CONOR Quinn enjoyed an excellent start to the new year as he improved to 5-0-1 with a second-round stoppage of Stevie Maguire at The Europa Hotel last night.

'The Magnificent' lived up to his ring moniker and again exhibit the attributes that have him marked as an exciting prospect as his fast hands, skill and accuracy had the job done after 2.04 of the second round.

Having spent 32 months out of the ring, Quinn improved with each of his three performances to end 2022 and looks firmly into a flow with the ambition of pushing onto title opportunities before the close of the year.

Last night, he was close to a first-round stoppage as he punished the visitor with a right hand that was the prelude to a rapid flurry that had Maguire on the verge, but he just about survived.

Quinn again punished his opponent in the second with Maguire just about staying up, but this time the follow-up assault spelt the end as he marched on in fine style.

"This is the most excited I've been for a fight in years," he said afterwards.

"Everyone mentioned it to be and I don't know if that was because I was heading a show or what, but I feel ready to take off now.

"I would say I'm 90 per cent (back on track), not quite 100 where I want to be. I'm on the way and putting in good performances and am capable of getting in with good lads.

"I've hurt my hand a bit and wasn't able to push hard in the lead-up, so I was in the predicament of 'should I try to take this guy out?' or ease off on the hand, but the fighter in me is always going to go for the option of throwing more punches. I'm glad I got him out of there and glad I got this out of the way so I can let the hand heal up."

As a flyweight, there is the opportunity to fast-track towards a British or Commonwealth title tilt with a smaller pool of fighters than in higher divisions.

However, the flip side is that many in the prospect stage where Quinn resides at present have the same idea and getting willing domestic opposition can be an issue, but the West Belfast man is confident his time will come sooner rather than later.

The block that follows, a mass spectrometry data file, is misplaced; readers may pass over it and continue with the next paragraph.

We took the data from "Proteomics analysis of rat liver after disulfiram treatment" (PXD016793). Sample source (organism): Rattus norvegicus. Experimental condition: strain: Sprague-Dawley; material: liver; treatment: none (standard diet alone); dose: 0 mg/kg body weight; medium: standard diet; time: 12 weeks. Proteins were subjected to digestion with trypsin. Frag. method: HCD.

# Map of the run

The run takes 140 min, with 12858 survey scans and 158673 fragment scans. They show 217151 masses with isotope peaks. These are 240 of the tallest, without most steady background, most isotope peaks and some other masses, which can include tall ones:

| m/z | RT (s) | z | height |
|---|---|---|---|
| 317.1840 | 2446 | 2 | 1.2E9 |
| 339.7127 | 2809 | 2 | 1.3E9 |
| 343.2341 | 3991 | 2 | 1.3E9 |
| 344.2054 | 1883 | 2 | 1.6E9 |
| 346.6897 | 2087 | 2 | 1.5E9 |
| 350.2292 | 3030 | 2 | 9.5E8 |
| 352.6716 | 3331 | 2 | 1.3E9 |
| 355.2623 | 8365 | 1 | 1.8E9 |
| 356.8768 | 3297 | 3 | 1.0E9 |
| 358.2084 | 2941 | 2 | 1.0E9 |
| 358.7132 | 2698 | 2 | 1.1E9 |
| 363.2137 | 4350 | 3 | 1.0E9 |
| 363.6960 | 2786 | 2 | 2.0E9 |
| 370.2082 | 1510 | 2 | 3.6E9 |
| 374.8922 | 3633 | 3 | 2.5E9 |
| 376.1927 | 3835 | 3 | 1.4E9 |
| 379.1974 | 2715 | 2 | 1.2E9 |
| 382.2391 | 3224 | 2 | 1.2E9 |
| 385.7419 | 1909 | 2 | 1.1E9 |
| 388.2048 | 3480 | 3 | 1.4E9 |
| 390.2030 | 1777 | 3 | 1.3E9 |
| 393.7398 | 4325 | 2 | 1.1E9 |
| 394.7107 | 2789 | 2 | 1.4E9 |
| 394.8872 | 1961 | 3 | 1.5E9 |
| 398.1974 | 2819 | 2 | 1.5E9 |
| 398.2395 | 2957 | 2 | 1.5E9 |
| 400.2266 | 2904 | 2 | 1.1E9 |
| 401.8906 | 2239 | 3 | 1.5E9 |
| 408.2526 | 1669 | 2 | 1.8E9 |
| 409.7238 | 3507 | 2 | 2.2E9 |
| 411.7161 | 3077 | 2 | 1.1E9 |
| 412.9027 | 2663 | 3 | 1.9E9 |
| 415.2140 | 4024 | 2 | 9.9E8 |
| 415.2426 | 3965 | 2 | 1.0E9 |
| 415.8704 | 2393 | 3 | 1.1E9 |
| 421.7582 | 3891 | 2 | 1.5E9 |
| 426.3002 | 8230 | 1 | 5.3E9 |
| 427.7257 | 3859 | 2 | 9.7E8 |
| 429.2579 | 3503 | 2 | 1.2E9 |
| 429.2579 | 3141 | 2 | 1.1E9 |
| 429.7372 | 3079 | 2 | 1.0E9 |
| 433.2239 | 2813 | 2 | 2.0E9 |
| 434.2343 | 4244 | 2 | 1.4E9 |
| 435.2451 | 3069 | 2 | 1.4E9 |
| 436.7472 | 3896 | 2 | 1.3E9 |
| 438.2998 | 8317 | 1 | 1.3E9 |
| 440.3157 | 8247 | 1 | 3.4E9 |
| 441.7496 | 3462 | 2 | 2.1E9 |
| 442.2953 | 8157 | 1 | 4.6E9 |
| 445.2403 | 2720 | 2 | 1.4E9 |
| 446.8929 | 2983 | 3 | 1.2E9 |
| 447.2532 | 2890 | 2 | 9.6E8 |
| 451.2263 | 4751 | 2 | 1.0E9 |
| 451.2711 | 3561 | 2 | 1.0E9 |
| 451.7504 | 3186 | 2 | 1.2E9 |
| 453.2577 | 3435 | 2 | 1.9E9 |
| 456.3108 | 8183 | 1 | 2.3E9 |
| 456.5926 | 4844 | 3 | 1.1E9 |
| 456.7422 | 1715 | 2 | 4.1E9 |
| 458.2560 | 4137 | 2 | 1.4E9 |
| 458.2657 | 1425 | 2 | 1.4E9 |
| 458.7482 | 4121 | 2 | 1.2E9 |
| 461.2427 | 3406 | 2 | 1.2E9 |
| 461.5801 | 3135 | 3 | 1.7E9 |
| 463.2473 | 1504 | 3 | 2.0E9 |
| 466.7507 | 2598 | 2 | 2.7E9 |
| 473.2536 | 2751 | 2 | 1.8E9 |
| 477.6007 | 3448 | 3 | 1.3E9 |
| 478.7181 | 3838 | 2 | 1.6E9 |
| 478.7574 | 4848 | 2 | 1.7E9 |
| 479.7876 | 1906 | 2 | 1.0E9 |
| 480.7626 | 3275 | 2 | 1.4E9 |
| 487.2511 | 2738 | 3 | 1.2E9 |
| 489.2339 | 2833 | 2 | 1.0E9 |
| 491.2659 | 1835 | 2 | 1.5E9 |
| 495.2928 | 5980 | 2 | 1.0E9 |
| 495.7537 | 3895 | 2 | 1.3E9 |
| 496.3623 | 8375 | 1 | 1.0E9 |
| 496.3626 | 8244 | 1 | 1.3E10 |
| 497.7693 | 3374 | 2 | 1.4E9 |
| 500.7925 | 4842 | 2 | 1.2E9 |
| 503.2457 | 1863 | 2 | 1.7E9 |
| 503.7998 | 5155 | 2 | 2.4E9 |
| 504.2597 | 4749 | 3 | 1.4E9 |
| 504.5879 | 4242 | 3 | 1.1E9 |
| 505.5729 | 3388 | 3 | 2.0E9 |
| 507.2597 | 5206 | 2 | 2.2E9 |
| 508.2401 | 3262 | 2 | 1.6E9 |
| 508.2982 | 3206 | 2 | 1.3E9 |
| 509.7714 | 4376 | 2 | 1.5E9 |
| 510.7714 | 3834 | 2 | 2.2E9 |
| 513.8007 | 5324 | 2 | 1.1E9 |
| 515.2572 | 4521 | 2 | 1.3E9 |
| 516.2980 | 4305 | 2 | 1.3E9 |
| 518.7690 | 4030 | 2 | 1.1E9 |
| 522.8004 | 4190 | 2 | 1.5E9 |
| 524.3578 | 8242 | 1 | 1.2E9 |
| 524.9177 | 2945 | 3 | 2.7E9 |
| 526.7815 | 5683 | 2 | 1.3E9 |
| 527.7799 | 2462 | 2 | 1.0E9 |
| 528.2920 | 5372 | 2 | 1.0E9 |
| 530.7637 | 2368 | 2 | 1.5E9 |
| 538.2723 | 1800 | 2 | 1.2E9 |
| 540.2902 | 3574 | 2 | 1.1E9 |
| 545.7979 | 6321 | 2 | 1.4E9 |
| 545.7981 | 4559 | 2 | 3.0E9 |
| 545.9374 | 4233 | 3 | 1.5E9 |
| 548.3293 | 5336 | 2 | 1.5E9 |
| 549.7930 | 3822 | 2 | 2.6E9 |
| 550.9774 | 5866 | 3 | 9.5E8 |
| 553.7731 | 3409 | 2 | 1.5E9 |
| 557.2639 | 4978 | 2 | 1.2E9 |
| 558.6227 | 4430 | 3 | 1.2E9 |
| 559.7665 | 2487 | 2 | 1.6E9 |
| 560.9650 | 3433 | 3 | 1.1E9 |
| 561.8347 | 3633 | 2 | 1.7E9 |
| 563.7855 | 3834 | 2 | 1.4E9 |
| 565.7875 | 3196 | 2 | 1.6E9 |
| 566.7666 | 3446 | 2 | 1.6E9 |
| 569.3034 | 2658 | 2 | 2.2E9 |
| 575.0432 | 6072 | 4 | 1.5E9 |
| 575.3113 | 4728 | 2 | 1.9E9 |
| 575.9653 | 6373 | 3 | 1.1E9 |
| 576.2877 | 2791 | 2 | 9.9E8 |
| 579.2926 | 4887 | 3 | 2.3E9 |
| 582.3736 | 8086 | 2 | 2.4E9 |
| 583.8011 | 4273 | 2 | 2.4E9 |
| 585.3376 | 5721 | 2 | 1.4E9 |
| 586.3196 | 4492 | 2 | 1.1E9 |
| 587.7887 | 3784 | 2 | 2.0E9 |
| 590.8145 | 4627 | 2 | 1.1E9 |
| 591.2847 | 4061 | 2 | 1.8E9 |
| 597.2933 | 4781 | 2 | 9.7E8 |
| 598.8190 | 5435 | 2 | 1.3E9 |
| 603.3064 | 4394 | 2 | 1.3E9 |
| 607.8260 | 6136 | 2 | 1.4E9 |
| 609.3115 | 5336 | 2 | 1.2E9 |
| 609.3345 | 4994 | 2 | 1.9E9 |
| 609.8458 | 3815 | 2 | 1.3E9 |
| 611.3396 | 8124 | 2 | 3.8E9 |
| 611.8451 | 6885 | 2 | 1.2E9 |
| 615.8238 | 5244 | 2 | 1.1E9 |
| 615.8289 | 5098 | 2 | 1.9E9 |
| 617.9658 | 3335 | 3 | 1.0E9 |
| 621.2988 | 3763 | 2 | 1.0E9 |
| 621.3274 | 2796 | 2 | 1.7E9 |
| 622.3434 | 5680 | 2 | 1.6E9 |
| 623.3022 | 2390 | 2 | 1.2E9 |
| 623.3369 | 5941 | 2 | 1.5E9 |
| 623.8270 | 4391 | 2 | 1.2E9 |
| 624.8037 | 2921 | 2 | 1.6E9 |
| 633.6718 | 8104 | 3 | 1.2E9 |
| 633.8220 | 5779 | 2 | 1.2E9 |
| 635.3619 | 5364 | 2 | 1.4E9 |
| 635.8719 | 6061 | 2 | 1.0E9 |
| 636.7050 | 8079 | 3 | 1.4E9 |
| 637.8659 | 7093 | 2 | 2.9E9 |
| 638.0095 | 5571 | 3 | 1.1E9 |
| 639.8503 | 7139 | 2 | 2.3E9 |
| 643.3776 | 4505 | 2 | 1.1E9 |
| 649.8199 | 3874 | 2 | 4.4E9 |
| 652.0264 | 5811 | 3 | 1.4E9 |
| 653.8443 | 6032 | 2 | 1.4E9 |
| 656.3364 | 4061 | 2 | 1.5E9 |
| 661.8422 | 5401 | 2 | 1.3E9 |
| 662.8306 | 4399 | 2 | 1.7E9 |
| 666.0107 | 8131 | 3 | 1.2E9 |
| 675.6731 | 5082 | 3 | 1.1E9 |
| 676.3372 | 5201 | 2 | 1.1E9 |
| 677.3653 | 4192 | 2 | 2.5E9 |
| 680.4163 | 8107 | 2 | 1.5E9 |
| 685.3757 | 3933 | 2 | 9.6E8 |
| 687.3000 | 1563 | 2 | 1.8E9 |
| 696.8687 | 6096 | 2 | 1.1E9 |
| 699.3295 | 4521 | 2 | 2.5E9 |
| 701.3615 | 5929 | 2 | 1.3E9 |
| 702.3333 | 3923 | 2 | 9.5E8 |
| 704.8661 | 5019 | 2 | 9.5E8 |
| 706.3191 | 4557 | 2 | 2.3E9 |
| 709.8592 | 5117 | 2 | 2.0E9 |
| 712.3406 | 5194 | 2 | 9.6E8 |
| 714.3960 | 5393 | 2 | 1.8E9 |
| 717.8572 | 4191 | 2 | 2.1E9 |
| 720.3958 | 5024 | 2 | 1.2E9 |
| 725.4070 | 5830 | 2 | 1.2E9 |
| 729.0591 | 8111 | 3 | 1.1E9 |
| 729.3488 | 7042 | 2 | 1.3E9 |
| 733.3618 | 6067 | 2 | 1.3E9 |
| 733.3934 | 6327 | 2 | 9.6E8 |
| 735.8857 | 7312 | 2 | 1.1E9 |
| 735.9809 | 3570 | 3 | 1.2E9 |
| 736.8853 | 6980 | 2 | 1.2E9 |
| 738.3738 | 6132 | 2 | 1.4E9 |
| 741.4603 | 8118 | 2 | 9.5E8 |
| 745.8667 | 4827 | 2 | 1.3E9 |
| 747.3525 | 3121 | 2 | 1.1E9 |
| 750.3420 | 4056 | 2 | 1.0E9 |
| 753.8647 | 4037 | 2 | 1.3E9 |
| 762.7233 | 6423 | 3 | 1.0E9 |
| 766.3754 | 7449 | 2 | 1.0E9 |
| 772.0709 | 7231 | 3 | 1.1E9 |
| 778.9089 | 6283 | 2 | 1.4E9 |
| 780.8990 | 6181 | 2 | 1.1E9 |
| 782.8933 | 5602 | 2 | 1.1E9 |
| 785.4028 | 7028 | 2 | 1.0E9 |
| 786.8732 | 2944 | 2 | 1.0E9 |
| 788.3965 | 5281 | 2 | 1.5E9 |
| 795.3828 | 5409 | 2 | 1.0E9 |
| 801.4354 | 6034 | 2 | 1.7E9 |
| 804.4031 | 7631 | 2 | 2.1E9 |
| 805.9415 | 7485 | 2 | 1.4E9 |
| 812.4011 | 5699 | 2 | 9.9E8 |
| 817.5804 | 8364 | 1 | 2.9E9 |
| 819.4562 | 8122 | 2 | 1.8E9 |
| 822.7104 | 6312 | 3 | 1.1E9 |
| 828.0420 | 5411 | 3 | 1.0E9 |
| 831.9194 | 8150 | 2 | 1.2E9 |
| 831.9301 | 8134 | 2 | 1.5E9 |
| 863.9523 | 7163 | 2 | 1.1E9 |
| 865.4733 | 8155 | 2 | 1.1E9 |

"The lighter guys, there aren't many around and if you're seen as a puncher, like I know I am and the results say I am, they don't want to risk it against you," he accepts.

"But Mark (Dunlop, manager) is the man to get matches and the chances for belts - I'll be the one standing with them all around me."

The co-feature on Saturday produced an early candidate for Irish fight of the year as Jamie Morrissey edged out Kevin Cronin on a 77-76 decision for the BUI Celtic light-heavyweight title.

Kerry's Cronin opened brightly and appeared to have the upper hand in this all-out war between the Munster rivals, with the Limerick man seeming to enjoy the better of the middle rounds as he tagged Cronin with hooks and uppercuts, bloodying his rival and sending his gum shield flying at one stage.

Yet Cronin rallied magnificently, seeming to tip the balance back in his favour in the final two rounds as he drove Morrissey back, teeing off with his own power shots with the final round seeing both men utterly exhausted as they swung wildly.

A draw seemed on the cards, but referee Pádraig Ó Reachtagáin had the Limerick man ahead by the narrowest of margins (four rounds to three with one even).